There's just no seriousness here. Boehner comes to the debate with all the sophistication of a drunk guy yelling at the TV from the end of a bar. He hasn't thought any of this through, and seems prepared to argue that he shouldn't think things though because forethought is part of "the whole Washington mindset."

If I thought Boehner was just playing for the cameras, throwing out garbage on Fox News, when in reality he actually takes reason, evidence, and arithmetic seriously, I wouldn't be scared of his leadership role. But all available evidence suggests Boehner simply doesn't know what he's doing and he believes his own nonsense.

As political hackery goes, it's the worst possible combination of traits.

As we've been talking about over the last couple of days, President Obama's decision to rescue American auto manufacturers looks awfully good with the benefit of hindsight. Republicans were apoplectic at the time, but more than a year later, we now know the GOP was wrong and the Obama White House was right.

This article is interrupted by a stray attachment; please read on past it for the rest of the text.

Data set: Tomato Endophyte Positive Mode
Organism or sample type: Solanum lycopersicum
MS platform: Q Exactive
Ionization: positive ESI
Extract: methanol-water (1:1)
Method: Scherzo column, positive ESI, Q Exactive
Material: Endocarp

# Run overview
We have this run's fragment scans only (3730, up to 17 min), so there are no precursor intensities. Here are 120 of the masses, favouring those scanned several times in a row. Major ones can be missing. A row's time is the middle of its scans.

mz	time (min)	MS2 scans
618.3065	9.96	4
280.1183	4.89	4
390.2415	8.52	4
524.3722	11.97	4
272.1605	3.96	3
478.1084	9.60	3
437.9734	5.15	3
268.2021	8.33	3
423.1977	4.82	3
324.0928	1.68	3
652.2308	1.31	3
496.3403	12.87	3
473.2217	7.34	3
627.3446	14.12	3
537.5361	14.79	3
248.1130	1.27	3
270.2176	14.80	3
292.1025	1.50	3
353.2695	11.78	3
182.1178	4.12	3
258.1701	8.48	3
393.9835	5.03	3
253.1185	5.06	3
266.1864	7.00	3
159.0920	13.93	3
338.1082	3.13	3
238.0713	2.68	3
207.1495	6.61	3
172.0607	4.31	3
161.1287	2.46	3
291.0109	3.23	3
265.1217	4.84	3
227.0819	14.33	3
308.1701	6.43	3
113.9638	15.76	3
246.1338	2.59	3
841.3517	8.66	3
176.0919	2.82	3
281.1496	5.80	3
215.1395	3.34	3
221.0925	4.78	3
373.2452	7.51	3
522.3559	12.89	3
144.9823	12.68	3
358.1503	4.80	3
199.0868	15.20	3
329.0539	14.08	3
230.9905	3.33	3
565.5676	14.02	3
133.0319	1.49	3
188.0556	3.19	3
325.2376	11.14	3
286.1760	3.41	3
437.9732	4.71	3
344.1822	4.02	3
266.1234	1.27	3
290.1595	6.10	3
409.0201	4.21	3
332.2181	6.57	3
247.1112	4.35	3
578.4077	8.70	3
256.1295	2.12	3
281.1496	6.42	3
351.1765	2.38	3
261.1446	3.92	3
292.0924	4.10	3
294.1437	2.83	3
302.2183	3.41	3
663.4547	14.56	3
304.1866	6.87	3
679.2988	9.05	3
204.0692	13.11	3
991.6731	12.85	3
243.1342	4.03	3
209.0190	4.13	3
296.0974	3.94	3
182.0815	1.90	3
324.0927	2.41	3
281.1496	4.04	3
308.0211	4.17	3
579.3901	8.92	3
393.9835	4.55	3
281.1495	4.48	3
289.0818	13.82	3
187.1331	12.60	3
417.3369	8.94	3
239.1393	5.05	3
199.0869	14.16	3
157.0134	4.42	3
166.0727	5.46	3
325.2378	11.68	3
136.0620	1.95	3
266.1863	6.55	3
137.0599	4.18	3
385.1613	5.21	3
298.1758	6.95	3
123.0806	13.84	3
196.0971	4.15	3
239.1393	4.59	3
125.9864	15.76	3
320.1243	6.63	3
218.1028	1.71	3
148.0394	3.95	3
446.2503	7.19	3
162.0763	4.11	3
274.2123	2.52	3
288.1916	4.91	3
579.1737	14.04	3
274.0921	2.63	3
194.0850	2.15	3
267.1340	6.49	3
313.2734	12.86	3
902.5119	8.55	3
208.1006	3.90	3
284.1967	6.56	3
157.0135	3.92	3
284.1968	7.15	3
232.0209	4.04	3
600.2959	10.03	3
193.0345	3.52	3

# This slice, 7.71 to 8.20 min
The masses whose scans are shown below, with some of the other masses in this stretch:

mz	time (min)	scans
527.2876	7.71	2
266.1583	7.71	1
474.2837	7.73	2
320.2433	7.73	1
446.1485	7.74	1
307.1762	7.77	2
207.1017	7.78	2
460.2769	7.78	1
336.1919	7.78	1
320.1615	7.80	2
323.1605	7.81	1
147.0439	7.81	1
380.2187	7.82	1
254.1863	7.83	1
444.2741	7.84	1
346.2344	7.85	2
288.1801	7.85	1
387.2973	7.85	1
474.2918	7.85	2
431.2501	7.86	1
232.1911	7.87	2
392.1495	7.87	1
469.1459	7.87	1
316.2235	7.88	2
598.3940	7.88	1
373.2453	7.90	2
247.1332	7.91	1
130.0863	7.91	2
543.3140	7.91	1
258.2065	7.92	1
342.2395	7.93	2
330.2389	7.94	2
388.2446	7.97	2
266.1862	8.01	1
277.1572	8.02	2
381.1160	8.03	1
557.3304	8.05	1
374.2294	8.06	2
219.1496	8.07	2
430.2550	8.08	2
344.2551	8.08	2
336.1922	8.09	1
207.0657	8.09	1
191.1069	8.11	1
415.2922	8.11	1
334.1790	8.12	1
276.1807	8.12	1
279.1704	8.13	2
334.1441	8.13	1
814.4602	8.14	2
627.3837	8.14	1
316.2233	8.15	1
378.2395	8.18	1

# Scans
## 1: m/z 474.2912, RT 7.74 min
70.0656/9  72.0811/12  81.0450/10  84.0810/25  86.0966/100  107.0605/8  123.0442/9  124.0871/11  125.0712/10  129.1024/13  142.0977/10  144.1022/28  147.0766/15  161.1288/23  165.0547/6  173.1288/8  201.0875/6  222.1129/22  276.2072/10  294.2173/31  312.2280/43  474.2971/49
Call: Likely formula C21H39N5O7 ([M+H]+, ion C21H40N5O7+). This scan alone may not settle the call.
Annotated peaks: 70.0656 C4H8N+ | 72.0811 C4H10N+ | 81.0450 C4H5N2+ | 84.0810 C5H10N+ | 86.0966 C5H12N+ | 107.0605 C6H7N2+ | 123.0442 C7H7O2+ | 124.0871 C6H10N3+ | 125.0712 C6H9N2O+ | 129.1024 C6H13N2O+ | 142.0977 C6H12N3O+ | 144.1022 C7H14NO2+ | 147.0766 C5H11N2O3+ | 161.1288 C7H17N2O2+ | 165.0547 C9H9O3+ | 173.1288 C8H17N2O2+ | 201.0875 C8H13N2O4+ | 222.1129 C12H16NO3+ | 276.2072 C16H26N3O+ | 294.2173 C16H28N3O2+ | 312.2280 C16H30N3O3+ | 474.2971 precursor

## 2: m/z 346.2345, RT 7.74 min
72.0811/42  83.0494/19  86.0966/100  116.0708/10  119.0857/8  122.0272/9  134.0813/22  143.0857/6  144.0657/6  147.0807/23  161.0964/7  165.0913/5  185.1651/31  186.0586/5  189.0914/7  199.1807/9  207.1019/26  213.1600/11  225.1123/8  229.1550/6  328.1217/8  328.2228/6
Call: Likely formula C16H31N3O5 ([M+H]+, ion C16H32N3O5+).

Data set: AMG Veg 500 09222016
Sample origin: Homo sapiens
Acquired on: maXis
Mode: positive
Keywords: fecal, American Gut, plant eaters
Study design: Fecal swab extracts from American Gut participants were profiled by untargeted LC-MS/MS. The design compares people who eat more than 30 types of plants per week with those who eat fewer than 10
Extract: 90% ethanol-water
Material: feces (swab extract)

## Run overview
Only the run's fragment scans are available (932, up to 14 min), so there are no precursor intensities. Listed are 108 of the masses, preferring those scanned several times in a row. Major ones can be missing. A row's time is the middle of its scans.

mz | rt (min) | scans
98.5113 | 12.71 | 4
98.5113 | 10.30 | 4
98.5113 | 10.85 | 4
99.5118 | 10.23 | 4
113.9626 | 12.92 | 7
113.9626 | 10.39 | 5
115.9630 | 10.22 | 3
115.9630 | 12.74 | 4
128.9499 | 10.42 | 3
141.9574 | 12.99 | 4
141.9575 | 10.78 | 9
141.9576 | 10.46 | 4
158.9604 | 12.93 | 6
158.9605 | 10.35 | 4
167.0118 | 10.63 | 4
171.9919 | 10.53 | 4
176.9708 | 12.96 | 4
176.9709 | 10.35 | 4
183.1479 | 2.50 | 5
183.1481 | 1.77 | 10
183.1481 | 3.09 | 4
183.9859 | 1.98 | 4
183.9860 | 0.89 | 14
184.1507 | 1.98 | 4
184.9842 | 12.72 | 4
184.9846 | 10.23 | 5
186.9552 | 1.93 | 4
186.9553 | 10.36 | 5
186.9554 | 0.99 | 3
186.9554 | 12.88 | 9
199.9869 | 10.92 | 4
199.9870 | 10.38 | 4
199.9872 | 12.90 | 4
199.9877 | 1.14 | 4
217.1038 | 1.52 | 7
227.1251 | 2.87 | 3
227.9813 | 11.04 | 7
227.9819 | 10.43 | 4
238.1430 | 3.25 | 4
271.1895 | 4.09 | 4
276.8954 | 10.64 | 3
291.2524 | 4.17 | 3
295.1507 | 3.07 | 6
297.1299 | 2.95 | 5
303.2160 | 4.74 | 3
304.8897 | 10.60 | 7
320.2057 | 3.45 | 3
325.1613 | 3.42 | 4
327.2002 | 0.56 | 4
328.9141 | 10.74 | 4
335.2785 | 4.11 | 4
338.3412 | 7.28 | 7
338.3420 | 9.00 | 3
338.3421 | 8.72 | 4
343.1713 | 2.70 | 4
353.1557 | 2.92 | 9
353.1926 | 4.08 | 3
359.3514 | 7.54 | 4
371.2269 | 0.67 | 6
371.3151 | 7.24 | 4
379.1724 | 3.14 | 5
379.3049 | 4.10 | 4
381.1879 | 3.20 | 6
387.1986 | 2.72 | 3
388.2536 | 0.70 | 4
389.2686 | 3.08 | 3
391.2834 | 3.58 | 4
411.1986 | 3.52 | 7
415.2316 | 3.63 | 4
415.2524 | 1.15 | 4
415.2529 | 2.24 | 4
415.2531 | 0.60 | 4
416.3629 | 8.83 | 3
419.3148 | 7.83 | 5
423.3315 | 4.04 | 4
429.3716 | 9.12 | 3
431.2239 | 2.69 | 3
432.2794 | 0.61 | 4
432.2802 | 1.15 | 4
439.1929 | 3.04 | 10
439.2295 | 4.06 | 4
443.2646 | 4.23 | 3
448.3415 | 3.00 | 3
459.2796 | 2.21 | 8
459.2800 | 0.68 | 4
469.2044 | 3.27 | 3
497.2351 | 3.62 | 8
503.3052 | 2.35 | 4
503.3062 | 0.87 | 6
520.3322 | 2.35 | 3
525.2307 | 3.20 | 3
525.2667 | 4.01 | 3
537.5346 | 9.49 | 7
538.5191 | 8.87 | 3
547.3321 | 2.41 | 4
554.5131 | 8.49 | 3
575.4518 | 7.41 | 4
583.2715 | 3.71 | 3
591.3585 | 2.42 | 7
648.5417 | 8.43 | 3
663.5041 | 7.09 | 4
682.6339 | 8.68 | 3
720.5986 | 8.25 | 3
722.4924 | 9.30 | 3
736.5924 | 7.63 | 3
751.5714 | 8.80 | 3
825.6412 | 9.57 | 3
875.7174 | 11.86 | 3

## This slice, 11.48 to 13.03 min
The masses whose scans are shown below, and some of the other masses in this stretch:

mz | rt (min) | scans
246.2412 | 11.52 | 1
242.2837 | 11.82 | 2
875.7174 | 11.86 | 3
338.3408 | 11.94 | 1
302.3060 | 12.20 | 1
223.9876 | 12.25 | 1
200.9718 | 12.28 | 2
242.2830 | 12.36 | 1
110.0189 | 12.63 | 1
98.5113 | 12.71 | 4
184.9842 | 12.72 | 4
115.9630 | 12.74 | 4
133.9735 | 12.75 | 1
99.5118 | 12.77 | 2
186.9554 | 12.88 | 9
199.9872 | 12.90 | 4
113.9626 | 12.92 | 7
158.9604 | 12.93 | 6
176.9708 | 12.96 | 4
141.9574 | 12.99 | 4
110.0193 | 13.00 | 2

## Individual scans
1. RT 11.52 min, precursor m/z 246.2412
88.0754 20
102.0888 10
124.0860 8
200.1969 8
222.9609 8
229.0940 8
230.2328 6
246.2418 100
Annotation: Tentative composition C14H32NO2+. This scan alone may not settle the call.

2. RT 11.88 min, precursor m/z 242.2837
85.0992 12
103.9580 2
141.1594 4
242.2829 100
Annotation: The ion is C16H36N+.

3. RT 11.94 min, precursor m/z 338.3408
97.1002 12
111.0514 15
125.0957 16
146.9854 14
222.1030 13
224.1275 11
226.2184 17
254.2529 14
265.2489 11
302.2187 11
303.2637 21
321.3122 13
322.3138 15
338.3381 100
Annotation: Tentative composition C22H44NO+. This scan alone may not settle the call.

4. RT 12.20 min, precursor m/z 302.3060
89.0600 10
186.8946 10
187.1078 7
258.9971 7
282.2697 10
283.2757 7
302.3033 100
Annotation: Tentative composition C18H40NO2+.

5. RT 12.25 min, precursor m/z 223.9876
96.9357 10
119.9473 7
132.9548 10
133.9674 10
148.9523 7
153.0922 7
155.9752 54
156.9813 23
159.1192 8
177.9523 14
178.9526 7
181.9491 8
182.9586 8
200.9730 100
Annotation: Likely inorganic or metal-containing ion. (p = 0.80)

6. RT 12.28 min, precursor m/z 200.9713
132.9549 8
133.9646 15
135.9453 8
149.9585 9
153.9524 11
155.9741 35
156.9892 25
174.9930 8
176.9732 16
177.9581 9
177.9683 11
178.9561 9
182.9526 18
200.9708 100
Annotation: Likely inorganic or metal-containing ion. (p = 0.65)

The more amusing angle, however, is watching Republicans scramble to justify their enormous mistake. At a moment of crisis, and with the GOP's credibility on the line, Republicans made the wrong call -- but with a little revisionist history, they're hoping you won't notice.

Early last year, as this clip helps make clear, the GOP saw the bailout of the auto industry as a policy that wouldn't, and quite literally couldn't, work. It was deemed wholly unacceptable for practical reasons (it would waste money and the industry would fail anyway) and for ideological reasons (it was "Marxism" in practice). Sen. Bob Corker (R-Tenn.) proclaimed Obama's actions "truly breathtaking" and said the government ownership roles at Chrysler and GM "should send a chill through all Americans who believe in free enterprise."